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Barbiturate overdose is poisoning due to excessive doses of barbiturates.[8] Symptoms typically include difficulty thinking, poor coordination, decreased level of consciousness, and a decreased effort to breathe (respiratory depression).[1] Complications of overdose can include noncardiogenic pulmonary edema.[2] If death occurs this is typically due to a lack of breathing.[3]

Barbiturate overdose
Other namesBarbiturate poisoning, barbiturate toxicity
Molecular diagram of phenobarbital
SpecialtyEmergency medicine
SymptomsDecreased breathing, decreased level of consciousness[1]
ComplicationsNoncardiogenic pulmonary edema[2]
Duration6-12 hours[2]
CausesAccidental, suicide[3]
Diagnostic methodBlood or urine tests[4]
TreatmentBreathing support, activated charcoal[5][6]

Barbiturate overdose may occur by accident or purposefully in an attempt to cause death.[3] The toxic effects are additive to those of alcohol and benzodiazepines.[3] The lethal dose varies with a person's tolerance and how the drug is taken.[3] The effects of barbiturates occur via the GABA neurotransmitter.[2] Exposure may be verified by testing the urine or blood.[4]

Treatment involves supporting a person's breathing and blood pressure.[2][5] While there is no antidote, activated charcoal may be useful.[5][6] Multiple doses of charcoal may be required.[7] Hemodialysis may occasionally be considered.[6] Urine alkalinisation has not been found to be useful.[6] While once a common cause of overdose, barbiturates are now a rare cause.[7]


Barbiturates increase the time that the chloride pore of the GABAA receptor is opened, thereby increasing the efficacy of GABA. In contrast, benzodiazepines increase the frequency with which the chloride pore is opened, thereby increasing GABA's potency.[9]


The treatment of barbiturate abuse or overdose is generally supportive. The amount of support required depends on the person's symptoms. If the person is drowsy but awake and can swallow and breathe without difficulty, the treatment can be as simple as monitoring the person closely. If the person is not breathing, it may involve mechanical ventilation until the drug has worn off.

Supportive treatment often includes the following:

  • Activated charcoal may be given via nasogastric tube.
  • Intravenous administration of saline, naloxone, thiamine, and/or glucose.
  • Intubation and bemegride, or a hand-breather where these are not available until the person can breathe under their own power.
  • Observation in the Emergency Department for a number of hours or admission to the hospital for several days of observation if symptoms are severe.
  • Advise the person about drug misuse or refer for psychiatric consult.

Notable casesEdit

See alsoEdit


  1. ^ a b Weaver, MF (3 September 2015). "Prescription Sedative Misuse and Abuse". The Yale Journal of Biology and Medicine. 88 (3): 247–56. PMC 4553644. PMID 26339207.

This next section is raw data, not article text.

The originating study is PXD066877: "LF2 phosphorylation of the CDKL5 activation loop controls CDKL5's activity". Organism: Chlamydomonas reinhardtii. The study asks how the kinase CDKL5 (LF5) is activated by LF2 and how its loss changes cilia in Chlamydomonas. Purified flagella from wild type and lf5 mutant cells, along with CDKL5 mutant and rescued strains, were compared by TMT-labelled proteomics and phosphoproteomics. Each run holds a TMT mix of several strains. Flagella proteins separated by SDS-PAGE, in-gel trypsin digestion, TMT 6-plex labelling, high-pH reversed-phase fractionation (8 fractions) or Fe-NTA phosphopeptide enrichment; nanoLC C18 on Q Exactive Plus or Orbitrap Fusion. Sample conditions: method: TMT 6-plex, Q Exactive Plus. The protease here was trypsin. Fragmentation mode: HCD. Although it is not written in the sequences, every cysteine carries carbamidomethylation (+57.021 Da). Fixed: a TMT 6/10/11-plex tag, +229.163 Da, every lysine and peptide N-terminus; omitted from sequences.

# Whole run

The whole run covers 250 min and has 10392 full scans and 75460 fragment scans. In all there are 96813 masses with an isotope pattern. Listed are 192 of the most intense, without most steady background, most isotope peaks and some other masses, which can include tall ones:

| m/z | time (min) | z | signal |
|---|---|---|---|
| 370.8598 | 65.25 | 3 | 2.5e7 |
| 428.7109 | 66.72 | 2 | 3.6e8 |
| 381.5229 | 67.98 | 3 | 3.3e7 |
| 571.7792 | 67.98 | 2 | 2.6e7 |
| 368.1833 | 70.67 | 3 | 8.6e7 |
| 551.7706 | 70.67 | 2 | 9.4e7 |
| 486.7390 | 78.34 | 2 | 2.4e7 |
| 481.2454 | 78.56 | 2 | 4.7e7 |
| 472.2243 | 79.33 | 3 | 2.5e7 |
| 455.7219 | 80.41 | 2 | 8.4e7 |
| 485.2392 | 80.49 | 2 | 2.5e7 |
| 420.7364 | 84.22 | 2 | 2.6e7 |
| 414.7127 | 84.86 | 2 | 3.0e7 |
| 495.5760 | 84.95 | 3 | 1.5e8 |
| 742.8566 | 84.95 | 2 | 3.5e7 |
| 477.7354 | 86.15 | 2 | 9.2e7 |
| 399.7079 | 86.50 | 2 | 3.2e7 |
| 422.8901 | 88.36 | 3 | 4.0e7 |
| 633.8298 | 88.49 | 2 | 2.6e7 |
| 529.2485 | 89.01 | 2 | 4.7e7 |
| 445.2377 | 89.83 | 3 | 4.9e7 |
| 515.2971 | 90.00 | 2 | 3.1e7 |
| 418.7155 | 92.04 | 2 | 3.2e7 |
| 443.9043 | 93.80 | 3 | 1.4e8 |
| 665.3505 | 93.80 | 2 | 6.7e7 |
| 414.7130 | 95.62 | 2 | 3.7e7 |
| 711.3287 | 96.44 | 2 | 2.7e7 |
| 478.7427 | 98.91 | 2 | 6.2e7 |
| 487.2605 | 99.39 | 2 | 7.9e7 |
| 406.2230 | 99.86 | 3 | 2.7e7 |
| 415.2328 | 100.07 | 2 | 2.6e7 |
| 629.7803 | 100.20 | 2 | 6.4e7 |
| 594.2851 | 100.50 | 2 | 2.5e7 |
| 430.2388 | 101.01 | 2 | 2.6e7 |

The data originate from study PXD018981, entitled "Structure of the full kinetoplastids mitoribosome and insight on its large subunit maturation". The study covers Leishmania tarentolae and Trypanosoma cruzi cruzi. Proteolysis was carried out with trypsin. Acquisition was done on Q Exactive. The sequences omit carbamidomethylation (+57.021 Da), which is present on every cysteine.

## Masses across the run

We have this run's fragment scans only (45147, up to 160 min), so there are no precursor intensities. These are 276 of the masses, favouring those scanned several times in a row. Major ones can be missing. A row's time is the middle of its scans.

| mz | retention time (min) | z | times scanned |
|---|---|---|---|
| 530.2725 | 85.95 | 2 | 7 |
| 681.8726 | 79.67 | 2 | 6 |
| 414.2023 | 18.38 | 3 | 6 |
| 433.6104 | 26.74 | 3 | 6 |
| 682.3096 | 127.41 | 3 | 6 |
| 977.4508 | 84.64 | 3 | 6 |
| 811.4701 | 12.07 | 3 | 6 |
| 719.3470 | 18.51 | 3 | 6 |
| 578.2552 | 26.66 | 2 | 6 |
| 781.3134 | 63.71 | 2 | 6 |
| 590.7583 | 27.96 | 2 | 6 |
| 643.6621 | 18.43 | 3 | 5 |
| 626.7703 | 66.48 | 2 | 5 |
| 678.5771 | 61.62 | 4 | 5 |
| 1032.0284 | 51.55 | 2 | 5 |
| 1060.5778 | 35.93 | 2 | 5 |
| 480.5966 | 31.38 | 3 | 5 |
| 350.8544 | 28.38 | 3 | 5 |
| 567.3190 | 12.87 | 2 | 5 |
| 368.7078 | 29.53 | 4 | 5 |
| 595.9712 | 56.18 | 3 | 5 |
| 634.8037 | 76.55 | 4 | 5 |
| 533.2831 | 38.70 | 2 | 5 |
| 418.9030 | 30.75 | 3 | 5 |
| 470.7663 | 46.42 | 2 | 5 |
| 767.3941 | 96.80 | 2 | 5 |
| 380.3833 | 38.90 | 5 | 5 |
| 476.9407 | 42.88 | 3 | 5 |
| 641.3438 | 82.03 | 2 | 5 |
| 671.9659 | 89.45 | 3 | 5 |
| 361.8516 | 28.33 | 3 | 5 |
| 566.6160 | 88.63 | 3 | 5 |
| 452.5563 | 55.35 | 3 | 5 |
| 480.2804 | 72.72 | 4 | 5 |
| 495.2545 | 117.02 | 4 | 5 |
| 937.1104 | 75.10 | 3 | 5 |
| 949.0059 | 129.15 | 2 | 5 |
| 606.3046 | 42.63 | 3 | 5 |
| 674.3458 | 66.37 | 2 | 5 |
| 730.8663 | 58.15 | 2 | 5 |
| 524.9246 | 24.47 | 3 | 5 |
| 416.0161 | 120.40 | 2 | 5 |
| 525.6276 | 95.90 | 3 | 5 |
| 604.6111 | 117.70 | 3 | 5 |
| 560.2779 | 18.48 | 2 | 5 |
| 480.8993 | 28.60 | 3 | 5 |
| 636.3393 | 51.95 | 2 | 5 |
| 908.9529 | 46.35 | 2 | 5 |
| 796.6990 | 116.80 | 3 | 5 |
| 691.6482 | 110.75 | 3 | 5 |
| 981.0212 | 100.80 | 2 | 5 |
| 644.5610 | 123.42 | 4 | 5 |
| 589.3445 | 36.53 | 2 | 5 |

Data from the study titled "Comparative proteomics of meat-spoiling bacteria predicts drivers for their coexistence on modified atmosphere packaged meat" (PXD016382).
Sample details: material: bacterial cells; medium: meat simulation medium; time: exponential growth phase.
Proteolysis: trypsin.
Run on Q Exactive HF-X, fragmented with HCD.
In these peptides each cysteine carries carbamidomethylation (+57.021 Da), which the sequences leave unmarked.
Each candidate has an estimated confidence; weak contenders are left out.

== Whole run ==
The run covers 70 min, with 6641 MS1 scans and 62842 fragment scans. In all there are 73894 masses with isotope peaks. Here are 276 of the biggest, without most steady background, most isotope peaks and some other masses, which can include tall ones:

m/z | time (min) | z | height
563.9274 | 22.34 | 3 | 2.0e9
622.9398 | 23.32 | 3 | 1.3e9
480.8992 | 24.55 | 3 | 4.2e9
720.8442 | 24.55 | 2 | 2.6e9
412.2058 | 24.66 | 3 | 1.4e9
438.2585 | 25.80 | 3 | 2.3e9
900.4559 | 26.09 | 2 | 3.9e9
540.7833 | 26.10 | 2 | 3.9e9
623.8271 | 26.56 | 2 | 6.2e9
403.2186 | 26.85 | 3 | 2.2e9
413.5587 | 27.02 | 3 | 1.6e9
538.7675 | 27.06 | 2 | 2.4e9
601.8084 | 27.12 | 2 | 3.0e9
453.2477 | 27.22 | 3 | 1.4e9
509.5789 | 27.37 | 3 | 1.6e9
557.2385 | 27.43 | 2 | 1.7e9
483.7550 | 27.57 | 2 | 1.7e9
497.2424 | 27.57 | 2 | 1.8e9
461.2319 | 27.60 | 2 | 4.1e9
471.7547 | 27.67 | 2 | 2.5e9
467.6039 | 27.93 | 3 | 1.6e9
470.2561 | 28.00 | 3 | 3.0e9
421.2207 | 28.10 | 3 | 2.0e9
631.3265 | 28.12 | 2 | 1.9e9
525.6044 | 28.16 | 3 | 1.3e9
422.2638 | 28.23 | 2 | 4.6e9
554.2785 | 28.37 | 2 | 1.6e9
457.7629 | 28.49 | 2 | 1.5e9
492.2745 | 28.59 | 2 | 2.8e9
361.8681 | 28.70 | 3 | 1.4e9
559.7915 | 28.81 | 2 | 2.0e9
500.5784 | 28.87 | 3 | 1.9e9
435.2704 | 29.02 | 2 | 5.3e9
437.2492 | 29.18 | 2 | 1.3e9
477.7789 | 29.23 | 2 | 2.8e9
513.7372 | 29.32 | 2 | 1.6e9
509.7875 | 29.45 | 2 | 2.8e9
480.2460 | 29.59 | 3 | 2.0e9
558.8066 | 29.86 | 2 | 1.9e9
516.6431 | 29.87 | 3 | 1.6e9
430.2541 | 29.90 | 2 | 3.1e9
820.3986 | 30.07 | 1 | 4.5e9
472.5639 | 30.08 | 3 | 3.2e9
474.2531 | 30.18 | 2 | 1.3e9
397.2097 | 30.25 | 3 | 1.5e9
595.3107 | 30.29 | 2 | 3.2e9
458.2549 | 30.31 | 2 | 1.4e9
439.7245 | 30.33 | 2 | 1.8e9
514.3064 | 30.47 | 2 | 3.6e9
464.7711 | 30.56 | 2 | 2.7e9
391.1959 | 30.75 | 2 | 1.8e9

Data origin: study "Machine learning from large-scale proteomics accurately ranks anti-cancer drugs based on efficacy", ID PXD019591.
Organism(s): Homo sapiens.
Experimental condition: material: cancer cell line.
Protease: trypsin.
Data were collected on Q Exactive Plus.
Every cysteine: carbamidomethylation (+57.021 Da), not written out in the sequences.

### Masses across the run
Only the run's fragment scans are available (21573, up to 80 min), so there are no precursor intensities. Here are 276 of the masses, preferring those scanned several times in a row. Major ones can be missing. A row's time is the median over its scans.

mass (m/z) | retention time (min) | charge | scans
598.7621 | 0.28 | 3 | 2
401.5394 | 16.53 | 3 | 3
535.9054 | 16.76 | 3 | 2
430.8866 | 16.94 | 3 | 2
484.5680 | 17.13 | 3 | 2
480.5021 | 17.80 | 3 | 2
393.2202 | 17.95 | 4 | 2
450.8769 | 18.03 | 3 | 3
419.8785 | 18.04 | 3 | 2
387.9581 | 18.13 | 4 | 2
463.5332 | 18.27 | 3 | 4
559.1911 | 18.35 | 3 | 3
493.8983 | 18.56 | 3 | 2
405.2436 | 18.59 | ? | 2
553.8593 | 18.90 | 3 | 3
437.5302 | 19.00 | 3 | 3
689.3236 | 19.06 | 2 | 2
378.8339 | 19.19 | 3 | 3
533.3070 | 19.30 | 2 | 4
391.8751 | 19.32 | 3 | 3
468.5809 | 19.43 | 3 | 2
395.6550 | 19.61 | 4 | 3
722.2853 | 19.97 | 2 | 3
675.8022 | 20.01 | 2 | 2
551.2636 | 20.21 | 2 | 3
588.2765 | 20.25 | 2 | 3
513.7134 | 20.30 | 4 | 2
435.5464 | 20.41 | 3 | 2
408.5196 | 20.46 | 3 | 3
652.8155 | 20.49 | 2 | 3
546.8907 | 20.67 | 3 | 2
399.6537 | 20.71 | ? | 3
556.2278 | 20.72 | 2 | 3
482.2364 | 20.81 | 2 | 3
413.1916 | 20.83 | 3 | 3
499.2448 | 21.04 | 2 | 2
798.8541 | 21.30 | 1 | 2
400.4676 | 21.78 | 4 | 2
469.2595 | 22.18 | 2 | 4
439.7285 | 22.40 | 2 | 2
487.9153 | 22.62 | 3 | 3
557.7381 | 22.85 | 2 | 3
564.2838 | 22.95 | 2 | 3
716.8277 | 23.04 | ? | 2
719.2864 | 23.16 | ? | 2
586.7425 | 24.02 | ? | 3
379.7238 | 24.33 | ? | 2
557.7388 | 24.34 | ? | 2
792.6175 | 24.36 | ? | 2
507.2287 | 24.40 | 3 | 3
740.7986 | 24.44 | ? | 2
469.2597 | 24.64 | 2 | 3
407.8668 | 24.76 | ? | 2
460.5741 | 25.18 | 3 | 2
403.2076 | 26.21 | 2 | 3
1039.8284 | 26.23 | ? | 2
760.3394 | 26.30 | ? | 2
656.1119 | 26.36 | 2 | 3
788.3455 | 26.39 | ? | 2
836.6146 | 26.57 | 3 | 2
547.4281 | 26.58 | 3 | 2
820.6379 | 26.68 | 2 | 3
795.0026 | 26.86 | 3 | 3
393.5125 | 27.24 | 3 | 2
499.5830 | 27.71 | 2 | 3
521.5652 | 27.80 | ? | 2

2. ^ a b c d e Marx, John A. Marx (2014). "165". Rosen's emergency medicine : concepts and clinical practice (8th ed.). Philadelphia, PA: Elsevier/Saunders. pp. Sedative Hypnotics. ISBN 978-1455706051.
  3. ^ a b c d e Sadock, Benjamin J.; Sadock, Virginia A. (2008). Kaplan & Sadock's Concise Textbook of Clinical Psychiatry. Lippincott Williams & Wilkins. p. 149. ISBN 9780781787468. Archived from the original on 2016-11-04.
  4. ^ a b Baren, Jill M. (2008). Pediatric Emergency Medicine. Elsevier Health Sciences. p. 955. ISBN 978-1416000877. Archived from the original on 2016-11-04.
  5. ^ a b c Carroll, Robert G. (2010). Problem-based Physiology. Elsevier Health Sciences. p. 99. ISBN 978-1416042174. Archived from the original on 2016-11-04.
  6. ^ a b c d Roberts, DM; Buckley, NA (January 2011). "Enhanced elimination in acute barbiturate poisoning - a systematic review". Clinical Toxicology. 49 (1): 2–12. doi:10.3109/15563650.2010.550582. PMID 21288146.
  7. ^ a b c Müller, D; Desel, H (October 2013). "Common causes of poisoning: etiology, diagnosis and treatment". Deutsches Arzteblatt International. 110 (41): 690–9, quiz 700. doi:10.3238/arztebl.2013.0690. PMC 3813891. PMID 24194796.
  8. ^ Publishing, Bloomsbury (2009). Dictionary of Medical Terms. Bloomsbury Publishing. p. 37. ISBN 9781408102091. Archived from the original on 2016-11-04.
  9. ^ Lafferty, KA; Bonhomme, K; Kopinski, P; Lee, DC; Abdel-Kariem, R (14 January 2017). Tarabar, A; VanDeVoort, JT; Burns, MJ (eds.). "Barbiturate Toxicity: Pathophysiology". eMedicine. New York, USA: WebMD. Archived from the original on 26 August 2017. Retrieved 26 August 2017.
  10. ^ "Dalida". New York Times. 5 May 1987. Archived from the original on 26 May 2012. Retrieved 28 February 2008.
  11. ^ Simmonds, Jeremy (2008). v. Chicago Review Press. p. 225. ISBN 978-1-55652-754-8. Archived from the original on 2016-05-18.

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